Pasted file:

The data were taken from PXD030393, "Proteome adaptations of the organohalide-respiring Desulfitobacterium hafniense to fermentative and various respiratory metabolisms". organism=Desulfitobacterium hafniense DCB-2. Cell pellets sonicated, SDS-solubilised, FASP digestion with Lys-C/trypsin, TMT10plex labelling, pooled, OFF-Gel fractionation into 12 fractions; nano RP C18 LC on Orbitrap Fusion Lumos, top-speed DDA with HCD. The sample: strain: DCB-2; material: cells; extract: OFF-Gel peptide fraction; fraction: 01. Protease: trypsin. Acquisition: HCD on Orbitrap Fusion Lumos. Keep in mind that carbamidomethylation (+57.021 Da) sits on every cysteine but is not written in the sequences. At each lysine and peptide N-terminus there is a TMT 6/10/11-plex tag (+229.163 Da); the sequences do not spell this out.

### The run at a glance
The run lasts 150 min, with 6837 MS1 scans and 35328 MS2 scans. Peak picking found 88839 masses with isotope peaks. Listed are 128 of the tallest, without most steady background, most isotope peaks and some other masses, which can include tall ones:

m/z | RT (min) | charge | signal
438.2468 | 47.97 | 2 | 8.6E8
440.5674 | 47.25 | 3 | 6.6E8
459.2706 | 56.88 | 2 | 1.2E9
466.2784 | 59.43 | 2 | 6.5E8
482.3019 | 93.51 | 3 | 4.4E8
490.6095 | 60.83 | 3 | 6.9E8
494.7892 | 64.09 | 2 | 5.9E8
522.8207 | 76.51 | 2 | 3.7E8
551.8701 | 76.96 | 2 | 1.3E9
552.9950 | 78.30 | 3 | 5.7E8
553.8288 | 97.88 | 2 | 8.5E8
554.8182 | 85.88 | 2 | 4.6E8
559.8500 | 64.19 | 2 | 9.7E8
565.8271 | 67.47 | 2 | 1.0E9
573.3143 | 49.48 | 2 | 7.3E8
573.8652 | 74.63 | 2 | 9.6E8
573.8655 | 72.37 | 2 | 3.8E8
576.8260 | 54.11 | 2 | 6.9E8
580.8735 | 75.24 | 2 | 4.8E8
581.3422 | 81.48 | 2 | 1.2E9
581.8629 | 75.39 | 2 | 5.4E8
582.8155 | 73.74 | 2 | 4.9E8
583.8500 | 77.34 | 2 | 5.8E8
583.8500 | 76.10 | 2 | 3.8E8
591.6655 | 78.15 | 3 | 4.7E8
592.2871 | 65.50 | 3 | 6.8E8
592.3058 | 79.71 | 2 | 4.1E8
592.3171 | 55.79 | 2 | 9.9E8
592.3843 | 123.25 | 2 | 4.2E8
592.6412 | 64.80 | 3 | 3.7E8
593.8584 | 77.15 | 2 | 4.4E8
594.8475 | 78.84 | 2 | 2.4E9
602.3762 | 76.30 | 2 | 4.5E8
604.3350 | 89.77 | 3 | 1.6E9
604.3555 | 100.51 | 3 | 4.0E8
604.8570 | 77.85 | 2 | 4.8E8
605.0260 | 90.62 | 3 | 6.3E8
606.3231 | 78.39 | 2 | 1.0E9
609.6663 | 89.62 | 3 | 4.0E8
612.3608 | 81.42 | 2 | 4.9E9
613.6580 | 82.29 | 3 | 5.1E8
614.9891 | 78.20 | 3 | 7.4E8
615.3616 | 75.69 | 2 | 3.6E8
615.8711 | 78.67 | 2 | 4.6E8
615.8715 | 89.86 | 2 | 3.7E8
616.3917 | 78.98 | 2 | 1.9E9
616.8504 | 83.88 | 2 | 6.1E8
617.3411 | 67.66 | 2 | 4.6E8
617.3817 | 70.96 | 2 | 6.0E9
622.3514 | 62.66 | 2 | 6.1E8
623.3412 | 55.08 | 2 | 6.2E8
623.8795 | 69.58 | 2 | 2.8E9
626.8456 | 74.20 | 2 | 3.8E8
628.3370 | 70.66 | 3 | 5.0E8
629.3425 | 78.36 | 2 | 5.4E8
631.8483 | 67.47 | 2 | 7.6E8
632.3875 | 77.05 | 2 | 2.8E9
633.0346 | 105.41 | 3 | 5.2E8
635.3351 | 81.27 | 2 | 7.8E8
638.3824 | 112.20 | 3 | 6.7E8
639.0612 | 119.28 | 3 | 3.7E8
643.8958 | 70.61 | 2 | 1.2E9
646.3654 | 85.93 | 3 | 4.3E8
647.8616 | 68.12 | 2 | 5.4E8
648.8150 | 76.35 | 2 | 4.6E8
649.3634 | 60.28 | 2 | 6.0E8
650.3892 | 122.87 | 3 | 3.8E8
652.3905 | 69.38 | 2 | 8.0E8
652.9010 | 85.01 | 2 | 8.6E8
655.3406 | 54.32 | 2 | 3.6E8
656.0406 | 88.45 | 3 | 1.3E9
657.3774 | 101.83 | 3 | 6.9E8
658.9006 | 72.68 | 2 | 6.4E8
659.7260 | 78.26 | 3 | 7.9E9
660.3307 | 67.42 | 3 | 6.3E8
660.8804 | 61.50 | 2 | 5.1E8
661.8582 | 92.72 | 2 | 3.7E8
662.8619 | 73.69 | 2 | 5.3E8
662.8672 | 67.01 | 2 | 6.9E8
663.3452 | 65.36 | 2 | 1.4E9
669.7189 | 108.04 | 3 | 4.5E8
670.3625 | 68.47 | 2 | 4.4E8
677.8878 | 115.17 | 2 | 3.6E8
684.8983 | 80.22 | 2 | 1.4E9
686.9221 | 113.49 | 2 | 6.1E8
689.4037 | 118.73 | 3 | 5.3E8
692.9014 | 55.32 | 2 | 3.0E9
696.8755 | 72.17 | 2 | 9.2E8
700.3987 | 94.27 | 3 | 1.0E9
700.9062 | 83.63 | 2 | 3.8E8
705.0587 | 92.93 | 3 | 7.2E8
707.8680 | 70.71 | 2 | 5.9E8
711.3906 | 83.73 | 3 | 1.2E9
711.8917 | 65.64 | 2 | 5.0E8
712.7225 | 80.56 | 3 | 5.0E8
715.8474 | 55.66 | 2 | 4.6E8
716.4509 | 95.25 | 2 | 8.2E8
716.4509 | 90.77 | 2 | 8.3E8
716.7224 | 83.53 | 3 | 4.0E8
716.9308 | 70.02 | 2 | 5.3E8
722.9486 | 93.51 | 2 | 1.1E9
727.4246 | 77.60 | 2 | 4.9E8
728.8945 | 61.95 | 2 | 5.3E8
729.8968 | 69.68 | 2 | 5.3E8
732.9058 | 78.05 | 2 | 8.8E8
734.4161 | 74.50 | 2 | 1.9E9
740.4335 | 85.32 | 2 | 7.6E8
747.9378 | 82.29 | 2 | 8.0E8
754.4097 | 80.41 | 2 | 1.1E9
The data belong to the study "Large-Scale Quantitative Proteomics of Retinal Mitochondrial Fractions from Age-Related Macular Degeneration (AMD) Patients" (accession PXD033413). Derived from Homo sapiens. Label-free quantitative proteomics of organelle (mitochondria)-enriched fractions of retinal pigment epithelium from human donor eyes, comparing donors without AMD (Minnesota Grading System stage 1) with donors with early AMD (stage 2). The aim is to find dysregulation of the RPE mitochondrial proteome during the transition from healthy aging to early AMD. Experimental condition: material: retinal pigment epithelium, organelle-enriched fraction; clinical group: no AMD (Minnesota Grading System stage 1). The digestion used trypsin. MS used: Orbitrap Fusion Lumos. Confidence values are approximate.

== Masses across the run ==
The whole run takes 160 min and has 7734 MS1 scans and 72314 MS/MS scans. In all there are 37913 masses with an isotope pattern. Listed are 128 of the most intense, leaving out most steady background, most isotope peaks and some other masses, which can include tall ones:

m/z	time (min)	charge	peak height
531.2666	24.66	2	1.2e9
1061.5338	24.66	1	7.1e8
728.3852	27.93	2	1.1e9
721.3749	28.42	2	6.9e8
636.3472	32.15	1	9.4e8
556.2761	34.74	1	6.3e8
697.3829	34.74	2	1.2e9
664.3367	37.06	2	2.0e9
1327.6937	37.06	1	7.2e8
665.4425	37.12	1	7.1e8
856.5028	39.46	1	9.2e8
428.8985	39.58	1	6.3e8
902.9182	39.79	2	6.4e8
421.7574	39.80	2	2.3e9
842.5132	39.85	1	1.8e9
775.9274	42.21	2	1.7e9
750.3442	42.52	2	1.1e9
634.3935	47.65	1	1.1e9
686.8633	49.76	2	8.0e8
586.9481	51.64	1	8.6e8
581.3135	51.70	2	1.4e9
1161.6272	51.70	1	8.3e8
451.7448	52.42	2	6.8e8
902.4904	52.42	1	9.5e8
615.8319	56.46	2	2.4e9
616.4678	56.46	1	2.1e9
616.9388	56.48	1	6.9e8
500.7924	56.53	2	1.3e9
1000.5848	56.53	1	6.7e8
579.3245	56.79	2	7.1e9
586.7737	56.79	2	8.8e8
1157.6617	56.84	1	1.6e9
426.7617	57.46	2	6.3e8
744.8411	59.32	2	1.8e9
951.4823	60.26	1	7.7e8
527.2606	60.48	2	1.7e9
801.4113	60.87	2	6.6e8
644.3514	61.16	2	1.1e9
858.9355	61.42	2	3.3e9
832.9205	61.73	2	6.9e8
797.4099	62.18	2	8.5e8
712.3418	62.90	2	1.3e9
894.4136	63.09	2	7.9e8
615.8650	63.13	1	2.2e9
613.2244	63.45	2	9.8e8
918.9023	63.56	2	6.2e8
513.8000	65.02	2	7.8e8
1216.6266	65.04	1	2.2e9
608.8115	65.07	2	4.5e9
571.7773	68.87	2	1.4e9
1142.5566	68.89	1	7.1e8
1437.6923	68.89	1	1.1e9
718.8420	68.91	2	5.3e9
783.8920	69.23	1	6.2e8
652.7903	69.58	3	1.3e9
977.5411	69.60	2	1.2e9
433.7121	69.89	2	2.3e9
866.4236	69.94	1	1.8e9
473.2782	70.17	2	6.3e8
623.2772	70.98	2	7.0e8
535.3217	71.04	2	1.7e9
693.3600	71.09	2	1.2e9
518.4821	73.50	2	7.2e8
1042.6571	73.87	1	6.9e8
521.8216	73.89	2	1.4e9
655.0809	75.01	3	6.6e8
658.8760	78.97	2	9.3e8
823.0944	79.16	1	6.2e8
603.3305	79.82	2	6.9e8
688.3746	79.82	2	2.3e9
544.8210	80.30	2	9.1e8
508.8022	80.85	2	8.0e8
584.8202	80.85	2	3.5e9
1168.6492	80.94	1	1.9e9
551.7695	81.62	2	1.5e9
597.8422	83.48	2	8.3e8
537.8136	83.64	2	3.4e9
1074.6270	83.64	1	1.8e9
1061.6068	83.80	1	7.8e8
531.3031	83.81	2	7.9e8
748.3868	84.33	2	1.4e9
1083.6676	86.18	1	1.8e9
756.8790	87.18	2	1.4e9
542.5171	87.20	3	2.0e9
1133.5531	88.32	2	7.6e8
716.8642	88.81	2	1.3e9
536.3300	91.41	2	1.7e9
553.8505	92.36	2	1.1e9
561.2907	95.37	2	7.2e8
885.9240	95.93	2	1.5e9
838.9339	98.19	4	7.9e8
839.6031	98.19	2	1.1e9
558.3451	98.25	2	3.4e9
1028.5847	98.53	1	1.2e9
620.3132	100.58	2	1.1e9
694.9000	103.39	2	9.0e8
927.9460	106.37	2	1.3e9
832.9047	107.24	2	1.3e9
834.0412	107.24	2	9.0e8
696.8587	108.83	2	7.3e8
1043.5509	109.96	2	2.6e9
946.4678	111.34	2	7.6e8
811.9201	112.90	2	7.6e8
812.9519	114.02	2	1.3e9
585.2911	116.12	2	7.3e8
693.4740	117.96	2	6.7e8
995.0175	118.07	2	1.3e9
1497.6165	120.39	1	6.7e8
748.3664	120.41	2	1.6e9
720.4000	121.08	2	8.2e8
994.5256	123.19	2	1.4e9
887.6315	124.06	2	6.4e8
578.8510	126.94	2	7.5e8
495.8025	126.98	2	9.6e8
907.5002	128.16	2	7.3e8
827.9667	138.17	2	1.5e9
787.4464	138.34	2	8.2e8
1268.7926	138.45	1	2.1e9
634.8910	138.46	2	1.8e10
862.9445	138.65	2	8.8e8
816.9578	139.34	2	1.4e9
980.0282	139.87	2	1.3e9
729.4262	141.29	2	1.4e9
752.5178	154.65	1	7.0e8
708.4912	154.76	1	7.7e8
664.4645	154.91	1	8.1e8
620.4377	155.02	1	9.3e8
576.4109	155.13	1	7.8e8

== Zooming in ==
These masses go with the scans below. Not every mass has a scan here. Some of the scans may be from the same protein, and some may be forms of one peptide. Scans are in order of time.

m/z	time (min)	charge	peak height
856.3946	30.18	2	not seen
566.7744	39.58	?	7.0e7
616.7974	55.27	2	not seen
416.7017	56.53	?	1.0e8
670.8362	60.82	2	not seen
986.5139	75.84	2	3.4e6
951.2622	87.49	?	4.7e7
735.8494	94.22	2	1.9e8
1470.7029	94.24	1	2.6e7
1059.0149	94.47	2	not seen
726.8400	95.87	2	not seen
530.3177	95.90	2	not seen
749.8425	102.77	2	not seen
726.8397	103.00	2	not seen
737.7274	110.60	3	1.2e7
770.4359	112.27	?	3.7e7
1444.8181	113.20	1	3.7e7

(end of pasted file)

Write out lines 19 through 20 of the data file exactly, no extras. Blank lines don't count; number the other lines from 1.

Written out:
573.3143 | 49.48 | 2 | 7.3E8
573.8652 | 74.63 | 2 | 9.6E8